This is a question I’ve thought about a lot, and one that many other people have also thought about a lot and procured many answers, most of which are good – all of the ones I’ve heard have been good answers, at any rate.
And while I’d love to say that I, as an authority on villains, have the answer…my conclusion is that I just have a lot of good answers and good thoughts that are refutable in such a way as to spark a lively debate about it, and thus I’ve drawn a different conclusion.
Whether or not there is one single complete and objectively correct answer to this question, what’s more important is that you have your own answer to this question, and that you know it and are solid on it before you write. This will help keep you from conflating villains and antagonists, recognize when you’re writing a mere antagonist, and not call them a villain or force them to be something they’re not. And it’s okay if you have an answer where others might disagree. I mean, look at Snape! Is he a villain, an antihero, a misunderstsood hero?
People hold all of those opinions and more of him, and they are often quite strongly held. What causes a person to view Snape where they do on the spectrum of good and evil seems to depend on two factors: one, how well they understand his character and simultaneously remember all the things he did and said, and two, where they place moral values. And a lot of people disagree with Rowling’s assessment of her own character, and that is entirely okay. Especially when everyone remembers that a writer’s own assessment of their own character is not always correct, or at least objective truth.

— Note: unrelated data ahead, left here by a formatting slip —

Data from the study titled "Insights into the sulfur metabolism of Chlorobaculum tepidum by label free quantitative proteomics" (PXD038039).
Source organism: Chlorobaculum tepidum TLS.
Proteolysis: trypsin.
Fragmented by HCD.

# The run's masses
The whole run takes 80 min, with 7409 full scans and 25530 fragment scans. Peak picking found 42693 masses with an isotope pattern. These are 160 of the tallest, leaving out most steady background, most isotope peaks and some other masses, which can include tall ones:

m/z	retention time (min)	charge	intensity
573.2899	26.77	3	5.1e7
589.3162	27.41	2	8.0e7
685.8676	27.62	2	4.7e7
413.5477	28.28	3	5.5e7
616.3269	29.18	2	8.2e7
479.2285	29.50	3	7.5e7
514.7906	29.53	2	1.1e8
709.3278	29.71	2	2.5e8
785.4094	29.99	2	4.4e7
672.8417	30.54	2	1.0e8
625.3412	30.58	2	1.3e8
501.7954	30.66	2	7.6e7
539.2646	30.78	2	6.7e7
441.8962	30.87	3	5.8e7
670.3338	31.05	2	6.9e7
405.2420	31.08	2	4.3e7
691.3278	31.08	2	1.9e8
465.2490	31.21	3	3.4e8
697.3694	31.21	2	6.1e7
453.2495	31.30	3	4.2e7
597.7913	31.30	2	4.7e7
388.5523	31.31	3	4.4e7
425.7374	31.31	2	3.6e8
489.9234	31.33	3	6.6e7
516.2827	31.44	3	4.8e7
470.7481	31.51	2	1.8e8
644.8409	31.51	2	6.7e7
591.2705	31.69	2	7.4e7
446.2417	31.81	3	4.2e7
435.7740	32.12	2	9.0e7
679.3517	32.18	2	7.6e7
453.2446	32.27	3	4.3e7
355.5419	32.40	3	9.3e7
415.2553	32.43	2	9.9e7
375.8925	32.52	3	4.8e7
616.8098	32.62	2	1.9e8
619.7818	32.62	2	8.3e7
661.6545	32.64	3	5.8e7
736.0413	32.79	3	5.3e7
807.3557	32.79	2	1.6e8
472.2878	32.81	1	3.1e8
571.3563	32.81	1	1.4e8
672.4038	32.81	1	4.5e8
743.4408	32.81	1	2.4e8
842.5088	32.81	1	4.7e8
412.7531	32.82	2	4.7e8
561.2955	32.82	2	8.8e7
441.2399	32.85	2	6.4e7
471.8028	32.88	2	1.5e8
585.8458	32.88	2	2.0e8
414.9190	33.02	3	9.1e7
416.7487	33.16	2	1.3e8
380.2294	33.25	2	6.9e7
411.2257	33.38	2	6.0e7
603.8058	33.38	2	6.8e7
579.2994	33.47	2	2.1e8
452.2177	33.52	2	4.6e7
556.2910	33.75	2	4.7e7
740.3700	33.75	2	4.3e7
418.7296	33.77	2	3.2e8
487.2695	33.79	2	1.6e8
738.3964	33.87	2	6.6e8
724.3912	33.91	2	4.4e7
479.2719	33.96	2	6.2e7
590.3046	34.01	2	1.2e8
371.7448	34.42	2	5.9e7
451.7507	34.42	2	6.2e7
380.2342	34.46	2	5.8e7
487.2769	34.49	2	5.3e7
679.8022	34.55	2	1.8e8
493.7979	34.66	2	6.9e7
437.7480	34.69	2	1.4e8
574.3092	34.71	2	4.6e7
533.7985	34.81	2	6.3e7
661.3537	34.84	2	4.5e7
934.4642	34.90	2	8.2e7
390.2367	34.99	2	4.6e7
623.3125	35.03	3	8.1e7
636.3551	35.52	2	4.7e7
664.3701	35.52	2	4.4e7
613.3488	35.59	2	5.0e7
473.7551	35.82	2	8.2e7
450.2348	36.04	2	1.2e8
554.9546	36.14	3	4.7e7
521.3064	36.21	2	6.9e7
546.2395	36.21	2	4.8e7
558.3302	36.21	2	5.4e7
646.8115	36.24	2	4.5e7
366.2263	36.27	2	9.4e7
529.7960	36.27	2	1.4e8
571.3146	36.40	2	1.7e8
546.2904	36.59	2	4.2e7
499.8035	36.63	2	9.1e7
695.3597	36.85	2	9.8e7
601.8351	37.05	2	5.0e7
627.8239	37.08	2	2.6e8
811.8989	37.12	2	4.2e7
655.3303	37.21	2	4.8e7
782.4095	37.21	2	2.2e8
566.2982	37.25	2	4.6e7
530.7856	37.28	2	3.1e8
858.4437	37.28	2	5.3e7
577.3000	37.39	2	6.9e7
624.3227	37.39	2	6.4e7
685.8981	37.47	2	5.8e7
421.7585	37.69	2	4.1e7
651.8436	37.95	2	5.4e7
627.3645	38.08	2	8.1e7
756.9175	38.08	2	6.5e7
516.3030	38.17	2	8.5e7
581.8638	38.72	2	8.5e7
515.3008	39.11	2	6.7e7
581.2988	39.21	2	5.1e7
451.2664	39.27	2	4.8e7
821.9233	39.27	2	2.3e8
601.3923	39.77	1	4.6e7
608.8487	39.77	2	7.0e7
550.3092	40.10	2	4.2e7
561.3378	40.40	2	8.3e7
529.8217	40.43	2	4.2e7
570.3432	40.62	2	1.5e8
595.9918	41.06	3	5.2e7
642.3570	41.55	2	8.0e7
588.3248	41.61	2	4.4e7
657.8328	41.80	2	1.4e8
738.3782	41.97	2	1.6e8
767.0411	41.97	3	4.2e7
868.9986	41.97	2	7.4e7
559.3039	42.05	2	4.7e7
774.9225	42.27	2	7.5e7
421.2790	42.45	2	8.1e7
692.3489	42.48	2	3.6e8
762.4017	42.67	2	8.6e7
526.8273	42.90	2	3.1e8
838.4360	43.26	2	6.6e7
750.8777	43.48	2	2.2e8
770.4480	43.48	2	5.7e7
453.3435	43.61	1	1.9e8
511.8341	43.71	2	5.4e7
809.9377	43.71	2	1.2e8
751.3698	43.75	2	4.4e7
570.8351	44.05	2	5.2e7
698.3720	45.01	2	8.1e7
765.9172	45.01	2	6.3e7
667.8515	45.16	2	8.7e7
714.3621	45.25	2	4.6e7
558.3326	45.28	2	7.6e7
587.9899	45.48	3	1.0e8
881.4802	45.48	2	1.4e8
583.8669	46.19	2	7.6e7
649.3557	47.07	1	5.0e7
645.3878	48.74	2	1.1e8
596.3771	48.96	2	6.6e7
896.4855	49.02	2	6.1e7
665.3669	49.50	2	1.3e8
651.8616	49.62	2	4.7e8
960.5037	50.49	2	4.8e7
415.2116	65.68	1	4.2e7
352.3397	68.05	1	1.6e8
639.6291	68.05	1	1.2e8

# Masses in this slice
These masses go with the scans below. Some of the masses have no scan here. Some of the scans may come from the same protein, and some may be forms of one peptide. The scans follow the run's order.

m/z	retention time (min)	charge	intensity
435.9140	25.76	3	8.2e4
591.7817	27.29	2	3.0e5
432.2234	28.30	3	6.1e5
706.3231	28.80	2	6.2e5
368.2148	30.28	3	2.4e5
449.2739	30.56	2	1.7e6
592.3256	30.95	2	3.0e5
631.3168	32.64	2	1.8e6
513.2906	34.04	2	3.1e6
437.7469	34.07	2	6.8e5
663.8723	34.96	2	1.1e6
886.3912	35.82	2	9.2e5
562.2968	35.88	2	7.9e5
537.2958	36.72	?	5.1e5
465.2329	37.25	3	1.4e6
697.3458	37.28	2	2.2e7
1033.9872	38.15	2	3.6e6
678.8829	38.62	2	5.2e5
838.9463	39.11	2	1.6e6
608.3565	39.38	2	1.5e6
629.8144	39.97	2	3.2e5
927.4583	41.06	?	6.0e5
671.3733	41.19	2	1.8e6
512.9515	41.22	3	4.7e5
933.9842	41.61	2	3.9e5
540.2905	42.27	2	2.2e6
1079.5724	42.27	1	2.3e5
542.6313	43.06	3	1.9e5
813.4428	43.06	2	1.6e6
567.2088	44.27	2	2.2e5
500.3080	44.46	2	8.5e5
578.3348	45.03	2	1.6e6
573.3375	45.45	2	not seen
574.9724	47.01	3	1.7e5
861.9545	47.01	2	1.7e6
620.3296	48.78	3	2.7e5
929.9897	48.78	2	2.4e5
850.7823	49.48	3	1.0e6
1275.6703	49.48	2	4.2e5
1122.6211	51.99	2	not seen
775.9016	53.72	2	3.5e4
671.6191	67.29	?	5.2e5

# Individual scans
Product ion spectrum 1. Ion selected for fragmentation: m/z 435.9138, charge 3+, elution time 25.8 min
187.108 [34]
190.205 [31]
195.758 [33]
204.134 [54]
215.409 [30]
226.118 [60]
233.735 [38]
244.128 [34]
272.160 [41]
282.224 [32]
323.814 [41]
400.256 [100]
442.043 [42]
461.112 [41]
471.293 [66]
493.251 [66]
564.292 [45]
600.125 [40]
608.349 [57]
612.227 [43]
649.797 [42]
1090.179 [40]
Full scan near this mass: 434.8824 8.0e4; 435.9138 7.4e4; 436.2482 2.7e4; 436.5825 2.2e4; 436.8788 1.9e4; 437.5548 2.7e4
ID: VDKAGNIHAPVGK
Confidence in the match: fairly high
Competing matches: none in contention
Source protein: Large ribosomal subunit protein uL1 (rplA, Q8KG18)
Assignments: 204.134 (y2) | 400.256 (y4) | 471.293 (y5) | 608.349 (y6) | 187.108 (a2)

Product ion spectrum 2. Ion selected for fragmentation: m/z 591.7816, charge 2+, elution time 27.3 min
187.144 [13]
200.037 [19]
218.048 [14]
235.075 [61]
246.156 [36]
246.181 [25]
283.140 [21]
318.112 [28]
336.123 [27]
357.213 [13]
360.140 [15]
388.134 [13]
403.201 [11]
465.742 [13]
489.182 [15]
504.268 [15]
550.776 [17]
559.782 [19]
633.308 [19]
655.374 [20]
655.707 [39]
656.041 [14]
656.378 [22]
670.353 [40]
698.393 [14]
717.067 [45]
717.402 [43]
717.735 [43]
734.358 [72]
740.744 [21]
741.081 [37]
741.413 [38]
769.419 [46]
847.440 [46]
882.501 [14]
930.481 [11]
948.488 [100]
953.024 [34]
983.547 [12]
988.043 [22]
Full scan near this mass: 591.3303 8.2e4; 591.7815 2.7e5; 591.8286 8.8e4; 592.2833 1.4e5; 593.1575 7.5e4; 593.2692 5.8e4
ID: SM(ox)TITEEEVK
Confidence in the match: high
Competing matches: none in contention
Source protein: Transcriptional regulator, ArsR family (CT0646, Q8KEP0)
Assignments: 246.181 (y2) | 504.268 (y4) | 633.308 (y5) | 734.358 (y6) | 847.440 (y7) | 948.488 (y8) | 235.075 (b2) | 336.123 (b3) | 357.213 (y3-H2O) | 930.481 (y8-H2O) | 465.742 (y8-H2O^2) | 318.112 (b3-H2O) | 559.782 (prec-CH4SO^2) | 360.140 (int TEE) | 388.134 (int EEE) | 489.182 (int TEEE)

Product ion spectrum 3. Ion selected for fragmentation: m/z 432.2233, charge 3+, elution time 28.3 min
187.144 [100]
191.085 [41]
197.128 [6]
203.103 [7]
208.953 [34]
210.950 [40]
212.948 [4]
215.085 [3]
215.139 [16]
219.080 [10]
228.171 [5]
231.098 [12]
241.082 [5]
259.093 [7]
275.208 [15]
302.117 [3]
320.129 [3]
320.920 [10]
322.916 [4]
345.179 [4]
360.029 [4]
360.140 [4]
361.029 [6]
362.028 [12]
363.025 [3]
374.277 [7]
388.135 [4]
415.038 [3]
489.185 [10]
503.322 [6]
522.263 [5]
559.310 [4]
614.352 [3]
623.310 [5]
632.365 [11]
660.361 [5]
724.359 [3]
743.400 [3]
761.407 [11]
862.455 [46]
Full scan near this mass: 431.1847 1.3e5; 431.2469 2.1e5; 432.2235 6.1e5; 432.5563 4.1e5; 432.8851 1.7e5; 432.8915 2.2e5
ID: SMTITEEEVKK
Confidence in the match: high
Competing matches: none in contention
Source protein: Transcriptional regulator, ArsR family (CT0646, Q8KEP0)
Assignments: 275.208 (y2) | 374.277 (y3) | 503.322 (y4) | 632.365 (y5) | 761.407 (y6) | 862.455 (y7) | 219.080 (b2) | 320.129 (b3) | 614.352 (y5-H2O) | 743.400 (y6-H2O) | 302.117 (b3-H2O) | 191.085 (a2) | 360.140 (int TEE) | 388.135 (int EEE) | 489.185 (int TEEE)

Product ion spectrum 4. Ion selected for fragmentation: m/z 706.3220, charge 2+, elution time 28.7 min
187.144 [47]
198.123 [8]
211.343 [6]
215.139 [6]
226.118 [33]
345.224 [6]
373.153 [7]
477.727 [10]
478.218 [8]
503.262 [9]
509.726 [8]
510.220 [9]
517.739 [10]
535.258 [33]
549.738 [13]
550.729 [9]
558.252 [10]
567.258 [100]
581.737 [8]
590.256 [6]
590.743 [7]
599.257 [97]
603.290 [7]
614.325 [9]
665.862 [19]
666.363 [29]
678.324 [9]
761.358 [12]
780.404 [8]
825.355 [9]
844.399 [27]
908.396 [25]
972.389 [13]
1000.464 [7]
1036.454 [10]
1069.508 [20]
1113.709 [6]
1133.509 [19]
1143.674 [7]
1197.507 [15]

I think of my own current main character – I find him to be an endearing jerk. Other people might find him to be a selfish brat. I think they are wrong but that’s also my opinion; maybe they can’t stand sarcasm and sass and if that’s where they put their values, then yeah, he’s going to be much more insufferable. Just as in real life, not every person is going to like any other given person, in fictional life, characters who are rounded enough to be like real people will not be liked by every person, nor judged the same way.
So what makes a villain a villain? Think hard about that question, and then when you have your answer, run with it, and perhaps you’ll find that the dichotomies of good and evil upon which you have decided will help shape aspects of your plot, as well. Since part of that dichotomy for me is caring about other people, some of the important plot arcs for my heroes involve becoming more personable, more aware of others around them, and more willing to trust them, whereas the arcs for my villains sometimes tend more towards despondancy, willingness to sacrifice others for their (the villain’s) own goals, increased coldness. Maybe you’re the kind of person so jaded by the unkind and morons of our world that your definition doesn’t involve a dichotomy of love for others or not. We all know how hard it is to label people because they’re dynamic, but it’s also because all our labels are different, too. Don’t worry about whether your definition is right or wrong, but just if it makes sense to you.
Of course, keeping an open mind, a flexible definition, that grows as you learn about the perspective of others is not a bad idea either. Either way, even if your definition changes later, you should at least have one so when you write a villain, you know what you’re writing in the first place.